List of materials made by ScienceMadness.org users:
https://docs.google.com/spreadsheets/d/1nmJ8uq-h4IkXPxD5svnT...
--------------------------------
Elements Collected: H, Li, B, C, N, O, Mg, Al, Si, P, S, Fe, Ni, Cu, Zn, Ag, I, Au, Pb, Bi, Am
Last Acquired: B
Next: Na
--------------
View user's profile View All Posts By User
nimgoldman
National Hazard
****




Posts: 290
Registered: 11-6-2018
Member Is Offline


[*] posted on 5-9-2018 at 07:42


UV fluorescence of beta-carbolines harmine and dihydroharmine (harmaline) extracted from P. harmala

DSC_0375.JPG - 177kB
View user's profile View All Posts By User
The Volatile Chemist
International Hazard
*****




Posts: 1973
Registered: 22-3-2014
Location: 'Stil' in the lab...
Member Is Offline

Mood: Copious

[*] posted on 5-9-2018 at 18:47


That's crazy - Never heard of that. Was it done in a professional lab?



View user's profile Visit user's homepage View All Posts By User
nimgoldman
National Hazard
****




Posts: 290
Registered: 11-6-2018
Member Is Offline


[*] posted on 6-9-2018 at 04:20


Quote: Originally posted by The Volatile Chemist  
That's crazy - Never heard of that. Was it done in a professional lab?


No the fluorescent harmala alkaloids, namely harmine and harmaline, have been extracted from Peganum harmala seeds. It's a simple A/B extraction followed by recrystallization from brine. It can be done at home lab.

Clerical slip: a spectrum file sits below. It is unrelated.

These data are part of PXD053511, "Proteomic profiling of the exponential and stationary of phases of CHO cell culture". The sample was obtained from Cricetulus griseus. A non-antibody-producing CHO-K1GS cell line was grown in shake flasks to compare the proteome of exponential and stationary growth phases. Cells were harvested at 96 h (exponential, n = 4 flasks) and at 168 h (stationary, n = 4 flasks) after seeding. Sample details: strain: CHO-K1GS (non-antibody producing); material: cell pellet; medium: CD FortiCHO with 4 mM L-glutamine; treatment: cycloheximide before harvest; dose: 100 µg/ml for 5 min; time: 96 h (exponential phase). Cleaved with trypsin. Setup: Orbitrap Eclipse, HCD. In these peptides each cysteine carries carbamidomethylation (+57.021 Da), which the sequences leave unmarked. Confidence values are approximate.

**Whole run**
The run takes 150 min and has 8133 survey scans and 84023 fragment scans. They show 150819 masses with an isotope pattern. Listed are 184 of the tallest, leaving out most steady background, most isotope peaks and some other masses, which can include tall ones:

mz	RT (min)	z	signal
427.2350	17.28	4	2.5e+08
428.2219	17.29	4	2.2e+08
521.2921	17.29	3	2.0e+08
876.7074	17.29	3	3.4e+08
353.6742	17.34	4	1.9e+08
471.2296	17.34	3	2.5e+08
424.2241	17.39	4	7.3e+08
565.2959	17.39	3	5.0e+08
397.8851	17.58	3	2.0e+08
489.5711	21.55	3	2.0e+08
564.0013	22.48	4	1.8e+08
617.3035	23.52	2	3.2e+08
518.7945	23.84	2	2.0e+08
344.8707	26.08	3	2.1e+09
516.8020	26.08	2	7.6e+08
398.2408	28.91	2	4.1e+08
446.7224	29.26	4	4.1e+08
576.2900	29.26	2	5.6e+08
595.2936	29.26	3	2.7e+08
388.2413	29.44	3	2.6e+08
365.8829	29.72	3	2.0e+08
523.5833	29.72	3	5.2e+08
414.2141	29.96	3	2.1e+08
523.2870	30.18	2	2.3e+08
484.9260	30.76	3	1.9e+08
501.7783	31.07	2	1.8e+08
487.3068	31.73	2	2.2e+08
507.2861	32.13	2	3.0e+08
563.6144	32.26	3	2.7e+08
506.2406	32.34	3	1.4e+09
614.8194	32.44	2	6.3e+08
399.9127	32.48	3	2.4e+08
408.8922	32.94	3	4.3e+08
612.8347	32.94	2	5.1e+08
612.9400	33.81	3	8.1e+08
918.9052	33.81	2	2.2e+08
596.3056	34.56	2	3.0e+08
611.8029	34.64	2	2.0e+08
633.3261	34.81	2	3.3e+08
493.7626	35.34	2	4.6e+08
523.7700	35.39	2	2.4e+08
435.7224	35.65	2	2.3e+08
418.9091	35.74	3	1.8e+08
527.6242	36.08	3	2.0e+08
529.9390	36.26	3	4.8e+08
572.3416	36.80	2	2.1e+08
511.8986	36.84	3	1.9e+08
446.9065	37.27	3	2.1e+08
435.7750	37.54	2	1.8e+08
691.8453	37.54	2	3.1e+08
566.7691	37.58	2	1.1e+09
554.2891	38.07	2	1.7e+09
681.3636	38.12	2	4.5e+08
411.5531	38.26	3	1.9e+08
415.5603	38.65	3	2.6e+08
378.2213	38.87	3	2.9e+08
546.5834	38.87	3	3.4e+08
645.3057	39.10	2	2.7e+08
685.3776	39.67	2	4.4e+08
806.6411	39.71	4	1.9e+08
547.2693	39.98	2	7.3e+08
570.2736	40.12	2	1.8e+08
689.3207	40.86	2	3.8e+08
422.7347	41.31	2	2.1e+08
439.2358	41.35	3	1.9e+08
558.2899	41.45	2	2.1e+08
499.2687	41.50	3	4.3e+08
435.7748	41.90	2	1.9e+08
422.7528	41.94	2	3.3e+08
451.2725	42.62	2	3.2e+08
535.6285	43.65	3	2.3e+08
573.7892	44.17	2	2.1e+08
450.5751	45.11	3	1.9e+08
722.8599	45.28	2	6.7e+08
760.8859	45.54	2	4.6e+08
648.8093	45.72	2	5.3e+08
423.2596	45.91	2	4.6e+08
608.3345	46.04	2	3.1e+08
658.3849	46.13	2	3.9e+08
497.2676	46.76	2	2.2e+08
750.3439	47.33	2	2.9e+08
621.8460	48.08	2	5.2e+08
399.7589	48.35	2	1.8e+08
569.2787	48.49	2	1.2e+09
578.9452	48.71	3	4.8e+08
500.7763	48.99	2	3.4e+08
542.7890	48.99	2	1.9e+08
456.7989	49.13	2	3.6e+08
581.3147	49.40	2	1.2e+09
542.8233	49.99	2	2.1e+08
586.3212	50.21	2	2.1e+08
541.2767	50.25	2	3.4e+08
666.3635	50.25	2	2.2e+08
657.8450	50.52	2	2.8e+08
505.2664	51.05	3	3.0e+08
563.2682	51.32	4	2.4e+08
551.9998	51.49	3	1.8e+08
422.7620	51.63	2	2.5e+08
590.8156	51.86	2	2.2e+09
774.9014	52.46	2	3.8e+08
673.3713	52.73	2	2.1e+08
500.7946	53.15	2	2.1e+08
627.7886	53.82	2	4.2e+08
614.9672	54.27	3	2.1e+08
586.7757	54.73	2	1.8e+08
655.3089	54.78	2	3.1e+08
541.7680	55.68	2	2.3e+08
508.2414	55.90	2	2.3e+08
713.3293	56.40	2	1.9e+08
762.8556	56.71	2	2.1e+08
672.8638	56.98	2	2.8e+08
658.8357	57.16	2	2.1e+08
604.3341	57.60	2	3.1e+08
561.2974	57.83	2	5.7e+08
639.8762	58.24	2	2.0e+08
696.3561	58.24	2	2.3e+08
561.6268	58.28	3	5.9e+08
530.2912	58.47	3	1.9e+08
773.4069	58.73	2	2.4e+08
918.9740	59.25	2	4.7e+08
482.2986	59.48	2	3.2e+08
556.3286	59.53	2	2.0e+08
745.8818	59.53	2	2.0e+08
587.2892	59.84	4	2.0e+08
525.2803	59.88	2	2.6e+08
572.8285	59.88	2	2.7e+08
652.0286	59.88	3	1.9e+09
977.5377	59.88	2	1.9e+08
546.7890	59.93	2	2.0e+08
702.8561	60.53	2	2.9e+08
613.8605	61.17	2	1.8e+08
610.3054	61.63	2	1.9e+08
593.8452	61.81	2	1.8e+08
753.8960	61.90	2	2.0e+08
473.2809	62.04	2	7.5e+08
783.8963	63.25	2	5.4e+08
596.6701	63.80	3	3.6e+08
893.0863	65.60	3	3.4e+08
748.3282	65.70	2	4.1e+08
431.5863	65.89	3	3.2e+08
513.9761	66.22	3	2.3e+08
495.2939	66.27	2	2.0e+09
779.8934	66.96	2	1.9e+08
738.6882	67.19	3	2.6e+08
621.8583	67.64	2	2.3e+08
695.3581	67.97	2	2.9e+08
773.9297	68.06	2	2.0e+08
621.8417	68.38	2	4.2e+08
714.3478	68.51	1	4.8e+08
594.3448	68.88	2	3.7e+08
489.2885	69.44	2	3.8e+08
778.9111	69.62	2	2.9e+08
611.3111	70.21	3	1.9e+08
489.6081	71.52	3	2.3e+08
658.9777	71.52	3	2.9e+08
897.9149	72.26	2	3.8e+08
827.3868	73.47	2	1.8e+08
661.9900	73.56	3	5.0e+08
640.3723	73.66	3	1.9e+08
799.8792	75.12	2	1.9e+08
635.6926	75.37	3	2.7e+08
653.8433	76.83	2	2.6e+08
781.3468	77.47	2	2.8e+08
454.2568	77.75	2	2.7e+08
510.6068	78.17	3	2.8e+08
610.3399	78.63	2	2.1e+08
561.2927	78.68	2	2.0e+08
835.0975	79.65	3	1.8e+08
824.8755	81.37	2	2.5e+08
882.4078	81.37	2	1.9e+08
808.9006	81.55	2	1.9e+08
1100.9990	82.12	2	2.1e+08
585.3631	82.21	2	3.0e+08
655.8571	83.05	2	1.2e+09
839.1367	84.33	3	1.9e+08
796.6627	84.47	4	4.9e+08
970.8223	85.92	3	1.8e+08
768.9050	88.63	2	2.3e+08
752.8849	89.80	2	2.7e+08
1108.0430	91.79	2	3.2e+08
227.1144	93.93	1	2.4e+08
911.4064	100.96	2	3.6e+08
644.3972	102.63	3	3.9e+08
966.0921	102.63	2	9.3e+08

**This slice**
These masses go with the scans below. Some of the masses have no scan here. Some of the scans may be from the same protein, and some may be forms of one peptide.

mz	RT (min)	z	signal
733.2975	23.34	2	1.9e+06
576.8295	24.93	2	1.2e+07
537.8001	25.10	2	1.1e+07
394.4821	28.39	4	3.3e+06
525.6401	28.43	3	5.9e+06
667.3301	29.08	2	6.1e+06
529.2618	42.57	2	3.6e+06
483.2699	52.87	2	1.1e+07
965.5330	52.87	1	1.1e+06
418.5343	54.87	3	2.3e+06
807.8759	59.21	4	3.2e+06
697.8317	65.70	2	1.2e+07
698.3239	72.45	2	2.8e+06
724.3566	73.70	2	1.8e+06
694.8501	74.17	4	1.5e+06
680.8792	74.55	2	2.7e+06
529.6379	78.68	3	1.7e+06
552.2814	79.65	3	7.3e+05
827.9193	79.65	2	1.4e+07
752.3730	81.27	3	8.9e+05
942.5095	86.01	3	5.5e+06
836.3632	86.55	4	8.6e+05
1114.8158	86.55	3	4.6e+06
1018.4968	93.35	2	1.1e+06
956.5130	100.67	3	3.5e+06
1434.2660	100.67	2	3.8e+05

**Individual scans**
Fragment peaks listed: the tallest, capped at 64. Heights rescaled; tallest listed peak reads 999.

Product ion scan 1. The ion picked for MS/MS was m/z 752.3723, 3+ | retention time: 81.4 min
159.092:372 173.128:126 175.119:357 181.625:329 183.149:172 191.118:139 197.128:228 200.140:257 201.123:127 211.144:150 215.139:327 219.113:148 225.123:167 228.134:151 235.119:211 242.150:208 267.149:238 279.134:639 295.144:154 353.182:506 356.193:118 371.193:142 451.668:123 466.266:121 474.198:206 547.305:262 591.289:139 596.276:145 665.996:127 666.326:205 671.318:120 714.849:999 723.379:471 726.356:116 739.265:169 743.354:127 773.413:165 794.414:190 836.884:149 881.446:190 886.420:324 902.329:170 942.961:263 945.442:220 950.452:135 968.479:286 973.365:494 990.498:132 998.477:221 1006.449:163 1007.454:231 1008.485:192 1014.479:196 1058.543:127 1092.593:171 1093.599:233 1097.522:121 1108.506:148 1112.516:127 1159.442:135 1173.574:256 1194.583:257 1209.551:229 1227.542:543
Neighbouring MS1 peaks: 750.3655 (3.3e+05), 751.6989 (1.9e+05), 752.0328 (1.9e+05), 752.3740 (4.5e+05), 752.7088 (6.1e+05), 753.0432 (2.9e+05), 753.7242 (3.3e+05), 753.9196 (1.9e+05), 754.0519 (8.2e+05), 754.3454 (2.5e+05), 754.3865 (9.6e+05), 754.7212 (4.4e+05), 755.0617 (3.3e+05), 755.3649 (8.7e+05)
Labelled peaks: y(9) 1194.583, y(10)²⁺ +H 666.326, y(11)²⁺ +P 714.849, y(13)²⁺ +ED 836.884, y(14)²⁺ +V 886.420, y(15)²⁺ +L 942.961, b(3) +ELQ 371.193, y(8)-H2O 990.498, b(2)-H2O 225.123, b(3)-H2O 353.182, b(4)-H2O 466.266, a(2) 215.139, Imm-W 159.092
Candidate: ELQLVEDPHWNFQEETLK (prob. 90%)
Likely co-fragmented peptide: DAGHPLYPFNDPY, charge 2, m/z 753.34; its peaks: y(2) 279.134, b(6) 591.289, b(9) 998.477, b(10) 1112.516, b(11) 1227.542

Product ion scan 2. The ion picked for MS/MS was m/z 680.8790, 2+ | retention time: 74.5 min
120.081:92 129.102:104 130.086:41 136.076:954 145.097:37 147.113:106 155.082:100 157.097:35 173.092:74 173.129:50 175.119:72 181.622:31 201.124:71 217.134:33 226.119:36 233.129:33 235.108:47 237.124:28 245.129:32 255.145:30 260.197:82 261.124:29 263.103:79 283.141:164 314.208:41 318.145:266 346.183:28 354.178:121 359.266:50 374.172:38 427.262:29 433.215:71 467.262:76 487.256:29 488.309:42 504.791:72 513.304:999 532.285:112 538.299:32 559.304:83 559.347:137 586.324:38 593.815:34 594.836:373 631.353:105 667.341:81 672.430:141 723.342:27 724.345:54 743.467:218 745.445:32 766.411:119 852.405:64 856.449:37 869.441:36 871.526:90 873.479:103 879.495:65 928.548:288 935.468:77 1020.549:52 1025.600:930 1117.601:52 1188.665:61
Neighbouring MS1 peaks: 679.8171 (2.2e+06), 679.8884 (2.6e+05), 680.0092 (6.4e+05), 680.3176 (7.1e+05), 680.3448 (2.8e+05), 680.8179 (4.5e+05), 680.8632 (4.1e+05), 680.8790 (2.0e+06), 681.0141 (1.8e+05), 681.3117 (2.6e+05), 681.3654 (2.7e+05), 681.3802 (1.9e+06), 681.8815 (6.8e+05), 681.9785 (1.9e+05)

I have also isolated harmaline and sythesized tetrahydroharmine hydrochloride based on this paper - tetrahydroharmine glows faintly blue under UV (see picture - I have used it as a eco friendly dye for body painting on a party :) ).

31841496_10215481028926419_8767127492180836352_o.jpg - 101kB

[Edited on 6-9-2018 by nimgoldman]
View user's profile View All Posts By User
Heptylene
National Hazard
****




Posts: 319
Registered: 22-10-2016
Member Is Offline

Mood: No Mood

[*] posted on 6-9-2018 at 15:47
Donut reaction


I made some 4-amino-5-nitrosouracil recently, by nitrosation of 4-aminouracil with NaNO2/AcOH. The product precipitated and made a nice pink slurry that looked like a glazed donut :)

The preparation of the compound is given here (german), as an intermediate in the synthesis of caffeine. Btw the site is a great resource for amateur organic chemistry.

The reaction:
donut reaction.jpg - 223kB